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The Noble Harmony of Public Administration: Relief from the Unimaginable

The views expressed are those of the author and do not necessarily reflect the views of ASPA as an organization.

By Lisa Saye
May 31, 2020

In a nervous couple of months filled with shutdowns and lockdowns, public administrators have demonstrated an inexhaustible spirit of dedication and service. Their compassion and availability allowed countless people to unburden themselves of worry and anxiety. Public administrators do not perform feats of magic nor are they prepared to compromise service with foolishness. We do our jobs with the knowledge that our citizens are counting on us. At times we may not be immediately appreciated, yet more often than not we are.

Public Administration is not a socially, politically or economically autonomous mode of governance. Decoupling public administration from citizen need and satisfaction would destabilize the service provided because both entities are essential for public service to be whole, successful and meaningful. Along those lines, public administration is not an ideology, but it covers all ideologies because it is the visible and actual part of any government for any citizen.

To be sure, this year we have faced and will continue to face a challenge like none other. The coronavirus pandemic has shown us what else we need to consider in our course of work. Even if science produces a fix for the pandemic, grave issues surrounding public health are functional considerations that we cannot ignore. We do not need a reactive protocol. We do not need answers that have no questions. We must plan, strategize and be ready to meet the challenges that we face and we must do so deliberately.

How will we categorize the new interpretations of what public administration means? Which new characteristics have we developed to capture government failure due to a global crisis? If history is written by the winners, who will the winners be at the end of this crisis and whose narrative will be borrowed to design tomorrow’s public policy? These questions make it obvious that we have not been having the right conversations. For public administrators not to expect that a crisis may cripple or may redefine government is foolish. We are trusted to find the answers and as such we must design the relief from the unimaginable.

The coronavirus pandemic has forced all of us to pause—whether we wanted to or not. It has moved public administrators to define and clarify the academy, to assess more accurate job training elements and to redesign outdated and overused scenarios. Public administrators come to the job having years of work and practical experience that during this global health crisis has helped to add value to the lives of the world’s citizens.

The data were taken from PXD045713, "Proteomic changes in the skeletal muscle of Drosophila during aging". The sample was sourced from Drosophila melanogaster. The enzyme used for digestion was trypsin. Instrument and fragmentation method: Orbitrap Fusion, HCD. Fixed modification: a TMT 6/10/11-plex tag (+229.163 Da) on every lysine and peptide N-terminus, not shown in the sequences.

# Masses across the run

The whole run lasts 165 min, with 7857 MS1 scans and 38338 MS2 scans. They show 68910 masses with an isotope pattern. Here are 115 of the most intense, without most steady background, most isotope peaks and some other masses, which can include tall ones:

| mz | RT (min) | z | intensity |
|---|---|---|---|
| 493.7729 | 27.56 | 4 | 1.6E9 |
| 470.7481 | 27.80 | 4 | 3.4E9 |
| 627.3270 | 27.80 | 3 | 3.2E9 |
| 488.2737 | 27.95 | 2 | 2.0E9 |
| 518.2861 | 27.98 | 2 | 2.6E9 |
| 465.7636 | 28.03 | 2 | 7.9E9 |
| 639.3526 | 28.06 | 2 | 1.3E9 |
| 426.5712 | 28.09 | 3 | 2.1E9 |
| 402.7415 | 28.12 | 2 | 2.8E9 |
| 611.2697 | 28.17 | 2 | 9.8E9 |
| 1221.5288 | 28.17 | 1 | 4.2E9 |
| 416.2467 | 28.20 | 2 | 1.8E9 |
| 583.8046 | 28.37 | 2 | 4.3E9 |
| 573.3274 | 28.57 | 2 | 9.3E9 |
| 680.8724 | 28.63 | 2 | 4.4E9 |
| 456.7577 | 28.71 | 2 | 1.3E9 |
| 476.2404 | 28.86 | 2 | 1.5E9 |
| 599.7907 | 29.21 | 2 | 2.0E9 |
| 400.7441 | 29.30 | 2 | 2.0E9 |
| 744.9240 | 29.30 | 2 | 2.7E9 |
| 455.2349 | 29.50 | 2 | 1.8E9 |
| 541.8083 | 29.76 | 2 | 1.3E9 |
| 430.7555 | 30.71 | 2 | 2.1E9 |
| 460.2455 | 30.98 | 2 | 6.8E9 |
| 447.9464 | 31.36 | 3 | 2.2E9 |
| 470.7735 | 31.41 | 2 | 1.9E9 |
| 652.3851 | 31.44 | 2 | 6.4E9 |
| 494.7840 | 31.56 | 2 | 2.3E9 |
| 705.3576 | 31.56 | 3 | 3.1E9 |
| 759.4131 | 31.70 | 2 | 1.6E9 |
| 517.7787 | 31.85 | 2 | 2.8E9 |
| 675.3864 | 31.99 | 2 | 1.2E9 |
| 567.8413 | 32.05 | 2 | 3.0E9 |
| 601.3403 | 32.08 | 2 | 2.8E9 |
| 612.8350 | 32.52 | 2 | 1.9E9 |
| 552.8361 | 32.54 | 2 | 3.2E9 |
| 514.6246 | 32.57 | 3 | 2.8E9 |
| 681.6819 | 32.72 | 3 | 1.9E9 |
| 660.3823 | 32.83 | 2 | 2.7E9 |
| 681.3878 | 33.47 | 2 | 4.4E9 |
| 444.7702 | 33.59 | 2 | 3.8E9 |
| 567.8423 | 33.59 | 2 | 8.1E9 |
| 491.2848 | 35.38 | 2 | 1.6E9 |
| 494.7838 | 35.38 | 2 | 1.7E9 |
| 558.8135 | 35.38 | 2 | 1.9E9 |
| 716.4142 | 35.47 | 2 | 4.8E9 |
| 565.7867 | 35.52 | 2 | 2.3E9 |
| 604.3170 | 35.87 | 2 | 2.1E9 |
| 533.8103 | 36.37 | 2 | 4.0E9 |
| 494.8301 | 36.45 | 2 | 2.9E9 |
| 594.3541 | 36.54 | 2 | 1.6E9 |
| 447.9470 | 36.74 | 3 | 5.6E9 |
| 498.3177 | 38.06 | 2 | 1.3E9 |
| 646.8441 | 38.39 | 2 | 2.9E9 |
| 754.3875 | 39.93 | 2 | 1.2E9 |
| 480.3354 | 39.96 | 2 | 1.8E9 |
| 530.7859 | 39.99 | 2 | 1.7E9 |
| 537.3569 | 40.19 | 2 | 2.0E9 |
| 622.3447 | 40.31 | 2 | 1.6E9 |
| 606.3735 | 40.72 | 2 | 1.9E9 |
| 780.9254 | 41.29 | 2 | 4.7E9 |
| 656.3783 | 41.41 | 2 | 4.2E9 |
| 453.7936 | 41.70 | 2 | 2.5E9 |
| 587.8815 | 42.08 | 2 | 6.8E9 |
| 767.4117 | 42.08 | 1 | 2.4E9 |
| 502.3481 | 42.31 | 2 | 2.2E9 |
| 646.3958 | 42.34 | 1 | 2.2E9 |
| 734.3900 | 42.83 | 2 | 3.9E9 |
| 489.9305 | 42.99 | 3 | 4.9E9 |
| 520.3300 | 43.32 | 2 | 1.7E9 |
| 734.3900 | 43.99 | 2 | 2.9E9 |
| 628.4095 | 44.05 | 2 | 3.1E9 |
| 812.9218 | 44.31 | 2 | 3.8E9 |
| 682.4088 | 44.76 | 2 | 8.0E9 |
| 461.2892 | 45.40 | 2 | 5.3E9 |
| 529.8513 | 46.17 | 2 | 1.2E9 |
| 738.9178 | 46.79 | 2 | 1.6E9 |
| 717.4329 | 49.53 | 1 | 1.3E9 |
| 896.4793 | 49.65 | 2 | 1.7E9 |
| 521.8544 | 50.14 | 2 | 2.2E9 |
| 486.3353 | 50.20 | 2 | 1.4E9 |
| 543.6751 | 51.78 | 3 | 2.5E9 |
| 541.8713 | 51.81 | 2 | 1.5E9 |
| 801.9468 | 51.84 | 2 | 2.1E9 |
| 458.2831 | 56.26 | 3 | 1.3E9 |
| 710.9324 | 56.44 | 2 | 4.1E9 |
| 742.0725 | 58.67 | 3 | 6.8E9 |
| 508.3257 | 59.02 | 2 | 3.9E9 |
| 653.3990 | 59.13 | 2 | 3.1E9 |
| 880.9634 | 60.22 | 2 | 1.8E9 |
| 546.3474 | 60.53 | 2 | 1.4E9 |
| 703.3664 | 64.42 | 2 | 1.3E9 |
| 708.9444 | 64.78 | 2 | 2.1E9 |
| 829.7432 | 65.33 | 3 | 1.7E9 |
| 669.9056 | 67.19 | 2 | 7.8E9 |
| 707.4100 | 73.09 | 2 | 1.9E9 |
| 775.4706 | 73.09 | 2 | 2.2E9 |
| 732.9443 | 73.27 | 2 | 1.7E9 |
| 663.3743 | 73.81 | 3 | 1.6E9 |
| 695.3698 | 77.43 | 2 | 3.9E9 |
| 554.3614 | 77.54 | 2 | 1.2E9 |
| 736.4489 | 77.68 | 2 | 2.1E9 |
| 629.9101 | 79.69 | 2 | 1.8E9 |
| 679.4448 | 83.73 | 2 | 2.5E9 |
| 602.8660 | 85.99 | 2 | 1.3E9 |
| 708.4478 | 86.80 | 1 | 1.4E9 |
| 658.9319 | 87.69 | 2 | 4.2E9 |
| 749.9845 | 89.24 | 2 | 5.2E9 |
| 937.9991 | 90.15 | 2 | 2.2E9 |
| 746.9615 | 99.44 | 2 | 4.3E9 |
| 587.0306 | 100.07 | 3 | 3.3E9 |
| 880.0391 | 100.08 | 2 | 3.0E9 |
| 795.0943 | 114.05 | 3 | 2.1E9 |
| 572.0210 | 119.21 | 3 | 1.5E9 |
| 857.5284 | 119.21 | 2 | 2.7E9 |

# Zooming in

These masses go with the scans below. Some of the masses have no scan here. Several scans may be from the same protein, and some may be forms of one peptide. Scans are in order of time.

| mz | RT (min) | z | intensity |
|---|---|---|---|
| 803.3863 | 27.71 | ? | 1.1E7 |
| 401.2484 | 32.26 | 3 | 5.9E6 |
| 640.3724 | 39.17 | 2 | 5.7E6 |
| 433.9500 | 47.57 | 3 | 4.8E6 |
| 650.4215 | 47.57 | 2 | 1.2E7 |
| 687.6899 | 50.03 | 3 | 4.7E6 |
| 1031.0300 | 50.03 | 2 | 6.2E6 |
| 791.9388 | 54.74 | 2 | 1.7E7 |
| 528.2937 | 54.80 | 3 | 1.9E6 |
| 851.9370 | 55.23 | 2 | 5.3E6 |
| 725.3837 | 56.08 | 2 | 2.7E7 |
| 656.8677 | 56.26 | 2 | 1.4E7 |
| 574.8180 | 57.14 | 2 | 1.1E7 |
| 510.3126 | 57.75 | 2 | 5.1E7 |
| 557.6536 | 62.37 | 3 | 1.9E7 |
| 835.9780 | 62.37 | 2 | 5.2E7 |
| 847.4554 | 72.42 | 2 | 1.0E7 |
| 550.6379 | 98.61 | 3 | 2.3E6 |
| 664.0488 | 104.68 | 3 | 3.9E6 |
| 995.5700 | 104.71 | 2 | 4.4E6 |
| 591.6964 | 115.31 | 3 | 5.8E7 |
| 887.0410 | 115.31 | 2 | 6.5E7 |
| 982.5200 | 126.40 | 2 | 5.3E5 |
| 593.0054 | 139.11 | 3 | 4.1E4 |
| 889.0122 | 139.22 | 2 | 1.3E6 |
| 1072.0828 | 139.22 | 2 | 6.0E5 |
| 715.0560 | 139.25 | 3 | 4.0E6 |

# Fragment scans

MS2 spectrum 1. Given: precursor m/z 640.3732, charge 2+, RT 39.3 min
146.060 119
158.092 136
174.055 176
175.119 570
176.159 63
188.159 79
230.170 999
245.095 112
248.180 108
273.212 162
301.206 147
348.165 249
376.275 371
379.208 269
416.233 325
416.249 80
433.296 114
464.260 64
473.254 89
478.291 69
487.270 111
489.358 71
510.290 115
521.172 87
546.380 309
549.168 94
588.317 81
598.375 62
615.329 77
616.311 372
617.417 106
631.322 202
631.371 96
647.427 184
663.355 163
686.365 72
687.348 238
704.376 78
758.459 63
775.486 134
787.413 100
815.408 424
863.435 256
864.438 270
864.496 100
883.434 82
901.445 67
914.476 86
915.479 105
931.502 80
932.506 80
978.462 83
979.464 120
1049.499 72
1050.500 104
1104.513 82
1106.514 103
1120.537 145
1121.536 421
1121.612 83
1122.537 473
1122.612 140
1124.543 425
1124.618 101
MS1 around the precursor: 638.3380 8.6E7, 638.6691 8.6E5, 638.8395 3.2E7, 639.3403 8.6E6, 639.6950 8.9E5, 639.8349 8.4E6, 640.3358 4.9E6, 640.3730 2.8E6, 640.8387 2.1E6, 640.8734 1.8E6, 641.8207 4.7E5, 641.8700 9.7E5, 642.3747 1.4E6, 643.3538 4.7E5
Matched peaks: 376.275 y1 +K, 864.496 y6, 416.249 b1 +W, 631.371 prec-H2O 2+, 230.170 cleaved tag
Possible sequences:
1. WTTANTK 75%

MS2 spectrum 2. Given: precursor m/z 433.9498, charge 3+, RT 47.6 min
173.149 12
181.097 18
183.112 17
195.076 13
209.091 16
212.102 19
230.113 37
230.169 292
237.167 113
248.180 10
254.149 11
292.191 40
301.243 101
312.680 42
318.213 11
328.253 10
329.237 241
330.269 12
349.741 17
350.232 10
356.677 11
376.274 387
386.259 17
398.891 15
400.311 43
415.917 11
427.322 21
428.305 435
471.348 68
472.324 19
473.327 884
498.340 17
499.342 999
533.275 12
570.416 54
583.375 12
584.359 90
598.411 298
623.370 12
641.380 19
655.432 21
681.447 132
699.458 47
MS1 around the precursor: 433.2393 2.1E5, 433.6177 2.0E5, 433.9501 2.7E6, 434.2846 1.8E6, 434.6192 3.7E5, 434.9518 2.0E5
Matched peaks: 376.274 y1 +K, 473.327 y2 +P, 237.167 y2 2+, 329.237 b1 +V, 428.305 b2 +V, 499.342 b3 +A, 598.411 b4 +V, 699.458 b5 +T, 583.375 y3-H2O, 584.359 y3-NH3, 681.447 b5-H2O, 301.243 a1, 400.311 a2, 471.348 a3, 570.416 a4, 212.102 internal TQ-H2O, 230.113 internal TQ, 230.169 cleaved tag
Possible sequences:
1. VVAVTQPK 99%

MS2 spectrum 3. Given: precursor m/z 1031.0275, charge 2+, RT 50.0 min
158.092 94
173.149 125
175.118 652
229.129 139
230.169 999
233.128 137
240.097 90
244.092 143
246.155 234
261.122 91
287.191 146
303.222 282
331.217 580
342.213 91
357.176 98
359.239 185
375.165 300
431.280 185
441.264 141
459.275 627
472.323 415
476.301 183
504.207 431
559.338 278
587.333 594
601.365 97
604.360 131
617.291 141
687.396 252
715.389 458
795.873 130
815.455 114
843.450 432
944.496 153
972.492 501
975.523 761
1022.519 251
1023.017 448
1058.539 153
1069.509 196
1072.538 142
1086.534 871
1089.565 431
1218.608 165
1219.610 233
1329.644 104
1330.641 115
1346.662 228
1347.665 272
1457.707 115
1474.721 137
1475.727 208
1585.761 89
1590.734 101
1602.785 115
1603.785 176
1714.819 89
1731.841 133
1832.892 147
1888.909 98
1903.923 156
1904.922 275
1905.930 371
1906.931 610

Rootless trees will blow in any direction the wind commands. As such, government must lean toward calmness, serenity and normality. Government is still the place where citizens run first for help, for answers and for continuity. When government is good, citizens feel attached to its buildings, to its bureaucrats and even to its laws. We must remember that citizens are not watching from the sidelines, but rather they are participants at every level of interaction and at every level of our inaction.

The road to the road forward is rising to meet us. It is a useless endeavor to wallow in the folly of carnival noise. We have been provided a narrative with usable translations that students will want to learn, that citizens will want to experience and that the world will want to observe. We can translate crisis into university courses, into reformed departments and agencies and into timely solutions that make a real difference for the people we serve.

Public administrators are not naïve. We know that the world can be filled with ugly words and disturbing images. We know that some spaces represent little more than crowded emptiness and that many times we are working against a ruined landscape of indifference. These are the times that we should create something so profound that no one will want to forget it. We must remember that we are the subject-matter experts on how to bring harmony, justice and legacy to those elements in society that attempt to reinforce an illusion of order.

Harmony is difficult to hold. True public administration aspires toward an ideal environment that somehow balances fairness with righteousness. Public Administrators should continue to deliver a service to the world that is necessary for harmony to exist and to flourish. I do not know what the future holds. I am not confident in which objective will emerge as the next indication of our national direction. But, I do know that legacy is everlasting. I also know that history will continue to be written and receipts will continue to be produced. When our receipts are read and tallied, they should clearly show what we did, where we were and what we were really trying to accomplish. Our receipts must never work against the trust of history, but rather they must embrace it.

The copyrighted image, Still Standing in New Orleans, was taken and titled by Lisa Saye in August 2005.

Author: Lisa Saye teaches Applied Research Methods for the School of Continuing and Professional Studies at DePaul University. Saye served as Fulbright Specialist in Phnom Penh, Cambodia and as International Consultant for the United Nations Development Program in The Maldives. On July 9, 2019, Dr. Saye delivered the Pre-Departure Orientation Keynote Address at Northwestern University in Evanston, Illinois for Fulbrighters leaving for Sub-Saharan Africa. Dr. Saye earned her Master’s in Human Resource Management at Troy University and her Doctorate in Public Administration at The University of Alabama. She can be reached by email at [email protected].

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